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Towards the end of our parashah the Torah relates that Yosef resettled the Egyptian population, transferring them "from one edge of the Egyptian border to the other." Why did he do this? "He meant to remove his brothers' embarrassment, that people would not refer to them as foreigners." This is how Rashi explains based on the Gemara. Imagine - in order to avoid the insult of seventy people, he transferred millions of people from one place to another!
Was this because they were his brothers and the Egyptians were foreigners? Or because they were Jews and the Egyptians weren't? No, absolutely not! Rather, the Gemara teaches (Makkot 10a) that if a student accidentally killed another and must therefore flee to an ir miklat (city of refuge), his rabbi goes with him. Conversely, if a rabbi must flee to an ir miklat, his yeshivah relocates with him. As the Ritva there writes, this applies even if there is already a yeshivah in the ir miklat. The rabbi or yeshivah is nevertheless transferred in order for the one in exile to feel more at ease and learn better. The obvious question arises, why do we trouble one's rabbi, who may be a leading, renown scholar, to leave his family and relocate together with his student? And what about all his students - they must accompany their rabbi to his new city! An entire yeshivah relocates just so that this one student will feel more comfortable! Can we even imagine the extent to which the Torah values people's feelings, and how much it demands of one's friends to bear his burden with him and even suffer in order to avoid his discomfort!
This calls upon us to exercise extreme care not to hurt the feelings of another, particularly those closest and most dear to us, and treat them with dignity and respect.
This Tuesday we will observe the fast of Asarah BeTevet, the day when the siege on Yerushalayim began some 2,500 years ago. This fast is mentioned in the prophecy of Zecharyah alongside the other fasts we observe to commemorate the breaching of the city's walls, the destruction of the Mikdash, and the scattering of the remnants in Eress Yisrael with the assassination of Gedalyah. The Shulhan Aruch rules, "Everybody is obligated to observe these four fasts, and it is forbidden for one to breach the fence [i.e. violate the accepted practice]" (Orah Hayyim 550:1). Nevertheless, the fast of Asarah BeTevet is not of the same level of stringency as Tisha BeAv. Thus, someone who fell ill, as well as pregnant and nursing women, are exempt from the fast, even if fasting would pose no risk to their lives.
However, we do find a novel idea in the comments of the Bet Yossef (siman 550), who quotes the ruling of Rabbenu David Avudraham that with regard to one detail Asarah BeTevet is more stringent. If it were to fall on Shabbat, we would observe the fast on Shabbat rather than delaying it until Sunday, as we do with regard to all other fasts except Yom Kippur. Since the statement, "b'essem hayom hazeh" ("on this very day") is used in the context of Asarah BeTevet, just as it appears regarding Yom Kippur, it shares this quality with Yom Kippur, that it overrides Shabbat. Practically, however, this will never happen: Asarah BeTevet can never fall on Shabbat. This halachah was nevertheless stated in order to draw our attention to the unique importance of this day.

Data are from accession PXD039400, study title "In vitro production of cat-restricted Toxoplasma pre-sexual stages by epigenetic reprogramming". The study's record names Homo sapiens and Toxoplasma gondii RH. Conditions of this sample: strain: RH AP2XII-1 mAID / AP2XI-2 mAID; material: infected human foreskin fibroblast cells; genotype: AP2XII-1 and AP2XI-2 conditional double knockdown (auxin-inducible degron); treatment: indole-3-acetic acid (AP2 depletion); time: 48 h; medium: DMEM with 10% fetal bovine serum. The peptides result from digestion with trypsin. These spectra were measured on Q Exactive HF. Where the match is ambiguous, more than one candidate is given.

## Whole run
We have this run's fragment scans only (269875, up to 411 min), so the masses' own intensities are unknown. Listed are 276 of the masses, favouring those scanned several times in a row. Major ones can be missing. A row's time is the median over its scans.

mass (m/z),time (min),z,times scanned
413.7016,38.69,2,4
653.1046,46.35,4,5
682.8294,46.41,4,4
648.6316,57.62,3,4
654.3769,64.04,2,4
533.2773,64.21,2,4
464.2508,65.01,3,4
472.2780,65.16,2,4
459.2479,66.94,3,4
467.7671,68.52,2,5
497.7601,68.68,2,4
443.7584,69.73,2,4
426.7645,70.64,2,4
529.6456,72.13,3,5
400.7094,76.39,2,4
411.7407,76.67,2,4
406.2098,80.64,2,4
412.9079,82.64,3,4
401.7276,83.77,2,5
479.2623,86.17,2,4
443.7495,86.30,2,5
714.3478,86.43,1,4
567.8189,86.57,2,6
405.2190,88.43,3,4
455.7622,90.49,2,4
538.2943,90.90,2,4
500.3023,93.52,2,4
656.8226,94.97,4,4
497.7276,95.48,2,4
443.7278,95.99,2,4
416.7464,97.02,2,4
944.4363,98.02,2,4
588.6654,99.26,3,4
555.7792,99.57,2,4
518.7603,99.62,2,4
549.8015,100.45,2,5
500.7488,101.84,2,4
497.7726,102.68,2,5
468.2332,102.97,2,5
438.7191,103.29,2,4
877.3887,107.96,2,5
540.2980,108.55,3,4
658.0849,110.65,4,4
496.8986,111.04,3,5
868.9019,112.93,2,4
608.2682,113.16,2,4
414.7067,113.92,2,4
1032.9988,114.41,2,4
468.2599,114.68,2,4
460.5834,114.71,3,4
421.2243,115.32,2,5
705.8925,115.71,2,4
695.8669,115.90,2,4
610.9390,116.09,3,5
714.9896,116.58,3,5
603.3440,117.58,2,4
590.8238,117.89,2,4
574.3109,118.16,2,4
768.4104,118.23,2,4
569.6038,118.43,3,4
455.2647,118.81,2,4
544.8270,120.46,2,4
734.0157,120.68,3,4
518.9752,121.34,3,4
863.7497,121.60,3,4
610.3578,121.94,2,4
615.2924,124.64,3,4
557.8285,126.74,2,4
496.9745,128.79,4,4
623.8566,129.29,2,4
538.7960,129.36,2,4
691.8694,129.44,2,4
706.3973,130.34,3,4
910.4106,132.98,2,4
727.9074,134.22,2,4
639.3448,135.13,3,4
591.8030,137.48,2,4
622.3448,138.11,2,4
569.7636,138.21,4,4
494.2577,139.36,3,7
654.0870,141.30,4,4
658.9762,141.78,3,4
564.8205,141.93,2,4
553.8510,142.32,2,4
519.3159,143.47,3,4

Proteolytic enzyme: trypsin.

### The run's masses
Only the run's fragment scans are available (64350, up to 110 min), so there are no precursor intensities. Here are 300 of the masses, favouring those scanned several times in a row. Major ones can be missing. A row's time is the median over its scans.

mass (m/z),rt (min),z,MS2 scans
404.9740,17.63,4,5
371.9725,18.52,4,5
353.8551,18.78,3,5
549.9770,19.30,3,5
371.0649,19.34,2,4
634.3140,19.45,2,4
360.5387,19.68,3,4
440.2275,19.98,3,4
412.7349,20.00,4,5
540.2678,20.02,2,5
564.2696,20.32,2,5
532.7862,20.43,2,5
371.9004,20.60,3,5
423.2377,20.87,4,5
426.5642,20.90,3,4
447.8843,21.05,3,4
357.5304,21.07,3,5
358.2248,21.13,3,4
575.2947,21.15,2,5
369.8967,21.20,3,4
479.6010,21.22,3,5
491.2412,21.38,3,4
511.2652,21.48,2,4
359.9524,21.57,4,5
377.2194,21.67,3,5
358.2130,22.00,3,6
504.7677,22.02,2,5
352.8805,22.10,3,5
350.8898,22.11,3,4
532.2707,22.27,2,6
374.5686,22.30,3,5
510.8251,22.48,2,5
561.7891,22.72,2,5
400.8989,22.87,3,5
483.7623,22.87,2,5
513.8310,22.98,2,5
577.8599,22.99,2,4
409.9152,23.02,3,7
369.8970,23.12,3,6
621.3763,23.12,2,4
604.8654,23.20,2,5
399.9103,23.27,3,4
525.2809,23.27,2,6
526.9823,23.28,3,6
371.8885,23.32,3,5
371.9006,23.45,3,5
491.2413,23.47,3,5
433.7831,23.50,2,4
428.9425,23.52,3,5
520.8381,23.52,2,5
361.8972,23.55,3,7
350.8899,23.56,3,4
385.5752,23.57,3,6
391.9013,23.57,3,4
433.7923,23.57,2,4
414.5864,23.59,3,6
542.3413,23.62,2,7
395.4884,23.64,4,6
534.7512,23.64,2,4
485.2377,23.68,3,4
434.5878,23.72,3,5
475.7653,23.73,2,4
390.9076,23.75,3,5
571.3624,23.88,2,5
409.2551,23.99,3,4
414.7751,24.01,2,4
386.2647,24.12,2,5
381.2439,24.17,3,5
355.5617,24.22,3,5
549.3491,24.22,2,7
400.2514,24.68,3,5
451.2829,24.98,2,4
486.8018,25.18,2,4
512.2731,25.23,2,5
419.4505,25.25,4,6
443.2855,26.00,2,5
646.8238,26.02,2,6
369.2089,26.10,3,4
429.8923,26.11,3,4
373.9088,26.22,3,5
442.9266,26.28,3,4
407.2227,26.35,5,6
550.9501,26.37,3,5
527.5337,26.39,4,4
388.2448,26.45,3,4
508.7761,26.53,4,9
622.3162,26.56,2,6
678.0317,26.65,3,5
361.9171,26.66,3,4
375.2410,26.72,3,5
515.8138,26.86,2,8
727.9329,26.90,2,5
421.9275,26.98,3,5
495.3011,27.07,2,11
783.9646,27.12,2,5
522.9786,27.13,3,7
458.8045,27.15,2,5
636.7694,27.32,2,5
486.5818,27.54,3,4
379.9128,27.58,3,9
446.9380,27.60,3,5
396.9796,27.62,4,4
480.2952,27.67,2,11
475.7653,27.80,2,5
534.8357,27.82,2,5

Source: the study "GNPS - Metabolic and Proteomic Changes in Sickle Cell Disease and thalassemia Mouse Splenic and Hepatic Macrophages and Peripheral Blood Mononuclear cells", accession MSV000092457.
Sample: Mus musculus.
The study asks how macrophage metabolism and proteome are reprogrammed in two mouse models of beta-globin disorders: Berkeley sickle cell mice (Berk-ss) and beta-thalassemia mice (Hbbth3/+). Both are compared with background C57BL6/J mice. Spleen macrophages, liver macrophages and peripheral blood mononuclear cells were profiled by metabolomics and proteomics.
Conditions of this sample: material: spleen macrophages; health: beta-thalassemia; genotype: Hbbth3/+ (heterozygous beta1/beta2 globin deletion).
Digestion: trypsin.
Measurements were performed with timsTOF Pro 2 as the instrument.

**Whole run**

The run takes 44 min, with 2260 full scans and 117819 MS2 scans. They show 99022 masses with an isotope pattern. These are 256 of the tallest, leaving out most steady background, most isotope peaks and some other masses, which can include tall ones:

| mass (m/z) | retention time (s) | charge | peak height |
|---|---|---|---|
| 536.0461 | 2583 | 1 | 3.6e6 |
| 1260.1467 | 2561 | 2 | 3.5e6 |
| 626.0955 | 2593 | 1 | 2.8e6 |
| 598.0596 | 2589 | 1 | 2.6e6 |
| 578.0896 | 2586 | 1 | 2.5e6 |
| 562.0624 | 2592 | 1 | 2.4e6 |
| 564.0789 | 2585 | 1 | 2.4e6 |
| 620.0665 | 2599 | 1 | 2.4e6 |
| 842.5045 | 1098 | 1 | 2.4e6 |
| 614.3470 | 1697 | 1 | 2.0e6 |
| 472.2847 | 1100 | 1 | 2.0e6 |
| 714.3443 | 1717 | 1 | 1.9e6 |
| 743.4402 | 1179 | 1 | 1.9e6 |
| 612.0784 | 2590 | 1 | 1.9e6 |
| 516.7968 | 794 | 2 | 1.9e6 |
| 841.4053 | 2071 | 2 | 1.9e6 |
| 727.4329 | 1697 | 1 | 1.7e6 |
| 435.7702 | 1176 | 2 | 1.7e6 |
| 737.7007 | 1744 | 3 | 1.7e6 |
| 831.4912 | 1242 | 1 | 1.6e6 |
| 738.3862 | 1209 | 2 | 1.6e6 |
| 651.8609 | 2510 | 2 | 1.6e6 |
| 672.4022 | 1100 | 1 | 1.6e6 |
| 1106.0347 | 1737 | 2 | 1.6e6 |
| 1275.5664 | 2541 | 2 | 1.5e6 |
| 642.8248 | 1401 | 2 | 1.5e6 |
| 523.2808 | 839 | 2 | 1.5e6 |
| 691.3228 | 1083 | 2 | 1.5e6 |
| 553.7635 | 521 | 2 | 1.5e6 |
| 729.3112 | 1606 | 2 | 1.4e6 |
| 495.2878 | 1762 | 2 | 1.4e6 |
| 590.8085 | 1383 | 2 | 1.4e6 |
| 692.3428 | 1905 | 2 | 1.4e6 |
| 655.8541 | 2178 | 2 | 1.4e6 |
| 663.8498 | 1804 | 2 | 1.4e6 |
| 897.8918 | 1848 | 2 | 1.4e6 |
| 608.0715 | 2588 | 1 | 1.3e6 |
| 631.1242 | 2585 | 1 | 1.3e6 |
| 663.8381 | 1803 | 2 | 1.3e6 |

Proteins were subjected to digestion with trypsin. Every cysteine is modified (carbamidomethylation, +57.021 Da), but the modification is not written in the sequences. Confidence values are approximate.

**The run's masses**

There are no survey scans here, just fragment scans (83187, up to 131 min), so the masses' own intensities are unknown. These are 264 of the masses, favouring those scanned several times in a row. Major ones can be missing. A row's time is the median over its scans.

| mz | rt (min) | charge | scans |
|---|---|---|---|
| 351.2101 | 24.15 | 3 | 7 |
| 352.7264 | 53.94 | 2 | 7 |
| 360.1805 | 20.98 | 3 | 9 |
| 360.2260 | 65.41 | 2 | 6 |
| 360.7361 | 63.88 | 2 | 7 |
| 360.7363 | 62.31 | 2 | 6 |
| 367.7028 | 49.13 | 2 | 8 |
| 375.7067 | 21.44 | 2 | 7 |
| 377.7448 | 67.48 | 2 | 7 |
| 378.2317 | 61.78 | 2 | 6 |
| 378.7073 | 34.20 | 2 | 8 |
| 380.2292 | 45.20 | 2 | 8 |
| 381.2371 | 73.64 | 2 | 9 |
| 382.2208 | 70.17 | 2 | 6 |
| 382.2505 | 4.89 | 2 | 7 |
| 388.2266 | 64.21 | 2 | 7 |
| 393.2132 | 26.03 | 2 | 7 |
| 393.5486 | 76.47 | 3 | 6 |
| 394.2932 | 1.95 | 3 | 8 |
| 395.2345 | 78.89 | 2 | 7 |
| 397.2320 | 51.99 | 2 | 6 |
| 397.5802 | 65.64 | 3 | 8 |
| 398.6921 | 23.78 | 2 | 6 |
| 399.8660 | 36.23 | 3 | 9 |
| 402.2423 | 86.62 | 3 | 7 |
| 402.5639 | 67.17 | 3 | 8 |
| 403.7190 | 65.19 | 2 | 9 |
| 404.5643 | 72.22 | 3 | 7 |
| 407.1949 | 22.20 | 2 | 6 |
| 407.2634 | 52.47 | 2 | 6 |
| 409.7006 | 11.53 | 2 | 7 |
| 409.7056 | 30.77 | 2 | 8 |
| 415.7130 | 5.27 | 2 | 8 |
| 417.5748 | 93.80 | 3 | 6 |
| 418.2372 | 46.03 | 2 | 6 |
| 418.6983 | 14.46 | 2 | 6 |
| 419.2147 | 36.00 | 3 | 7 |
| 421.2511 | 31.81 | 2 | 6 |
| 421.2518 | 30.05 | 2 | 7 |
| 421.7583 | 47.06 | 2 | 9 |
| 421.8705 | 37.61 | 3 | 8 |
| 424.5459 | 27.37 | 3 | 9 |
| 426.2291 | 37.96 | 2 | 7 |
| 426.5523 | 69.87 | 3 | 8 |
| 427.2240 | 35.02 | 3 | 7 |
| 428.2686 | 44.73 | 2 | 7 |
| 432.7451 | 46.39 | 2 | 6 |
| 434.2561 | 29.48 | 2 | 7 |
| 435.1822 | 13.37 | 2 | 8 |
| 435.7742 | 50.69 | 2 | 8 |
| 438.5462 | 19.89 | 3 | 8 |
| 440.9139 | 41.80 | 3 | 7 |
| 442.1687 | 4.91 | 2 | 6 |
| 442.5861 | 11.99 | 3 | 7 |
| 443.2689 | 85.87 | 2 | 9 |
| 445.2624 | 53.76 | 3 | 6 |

Wherein lies this stringency associated with Asarah BeTevet, when the siege began? The stores were still stocked to capacity, the people's cupboards were full with food, and everyone was still content. The city was surrounded - so what?
The prophetic perspective teaches us that specifically this date is the most critical. It was then that the seeds of destruction were sown, for then the siege and period of attrition began.
We don't have to go too far from our own experiences to understand this. We will bring two examples - one from the summertime, the other from the winter. Hazal determined that "the end of summer is harsher than summer itself" (Yoma 29a). We suffer more at summer's end than during the middle of the season, despite the fact that the sun begins weakening on Tu BeAv (Ta'anit 31a) and the heat gradually subsides. The reason is that just as the sun's strength dwindles, so does ours. The cumulative effect of the ongoing summer heat takes its toll over time.
In the winter, we hear all kinds of warnings urging the weaker sectors of society - the ill and the elderly, may Hashem lengthen their days with goodness and health -- to receive flu vaccinations. As far as we know, the virus has no preference for one sector of the population over another. It is in the air prepared to attack anyone. But it is far more successful attacking the weaker elements of society, whose bodies are already frail and feeble.
The same is true regarding a siege. The city becomes shut, the food supply cannot be replenished, hunger begins showing its signs, and eventually the weapons can smash the wall without resistance, and the city easily comes crumbling down.
We must remember the words of the Rambam, that these fast days are meant not only to recall events of the past, but for introspection and learning the lessons relevant for the future. Looking into ourselves, we will see that although our "cities" - our personal fortresses - have perhaps remained intact, and our "Mikdash" - our spiritual stamina - is not destroyed, we are most certainly "under siege."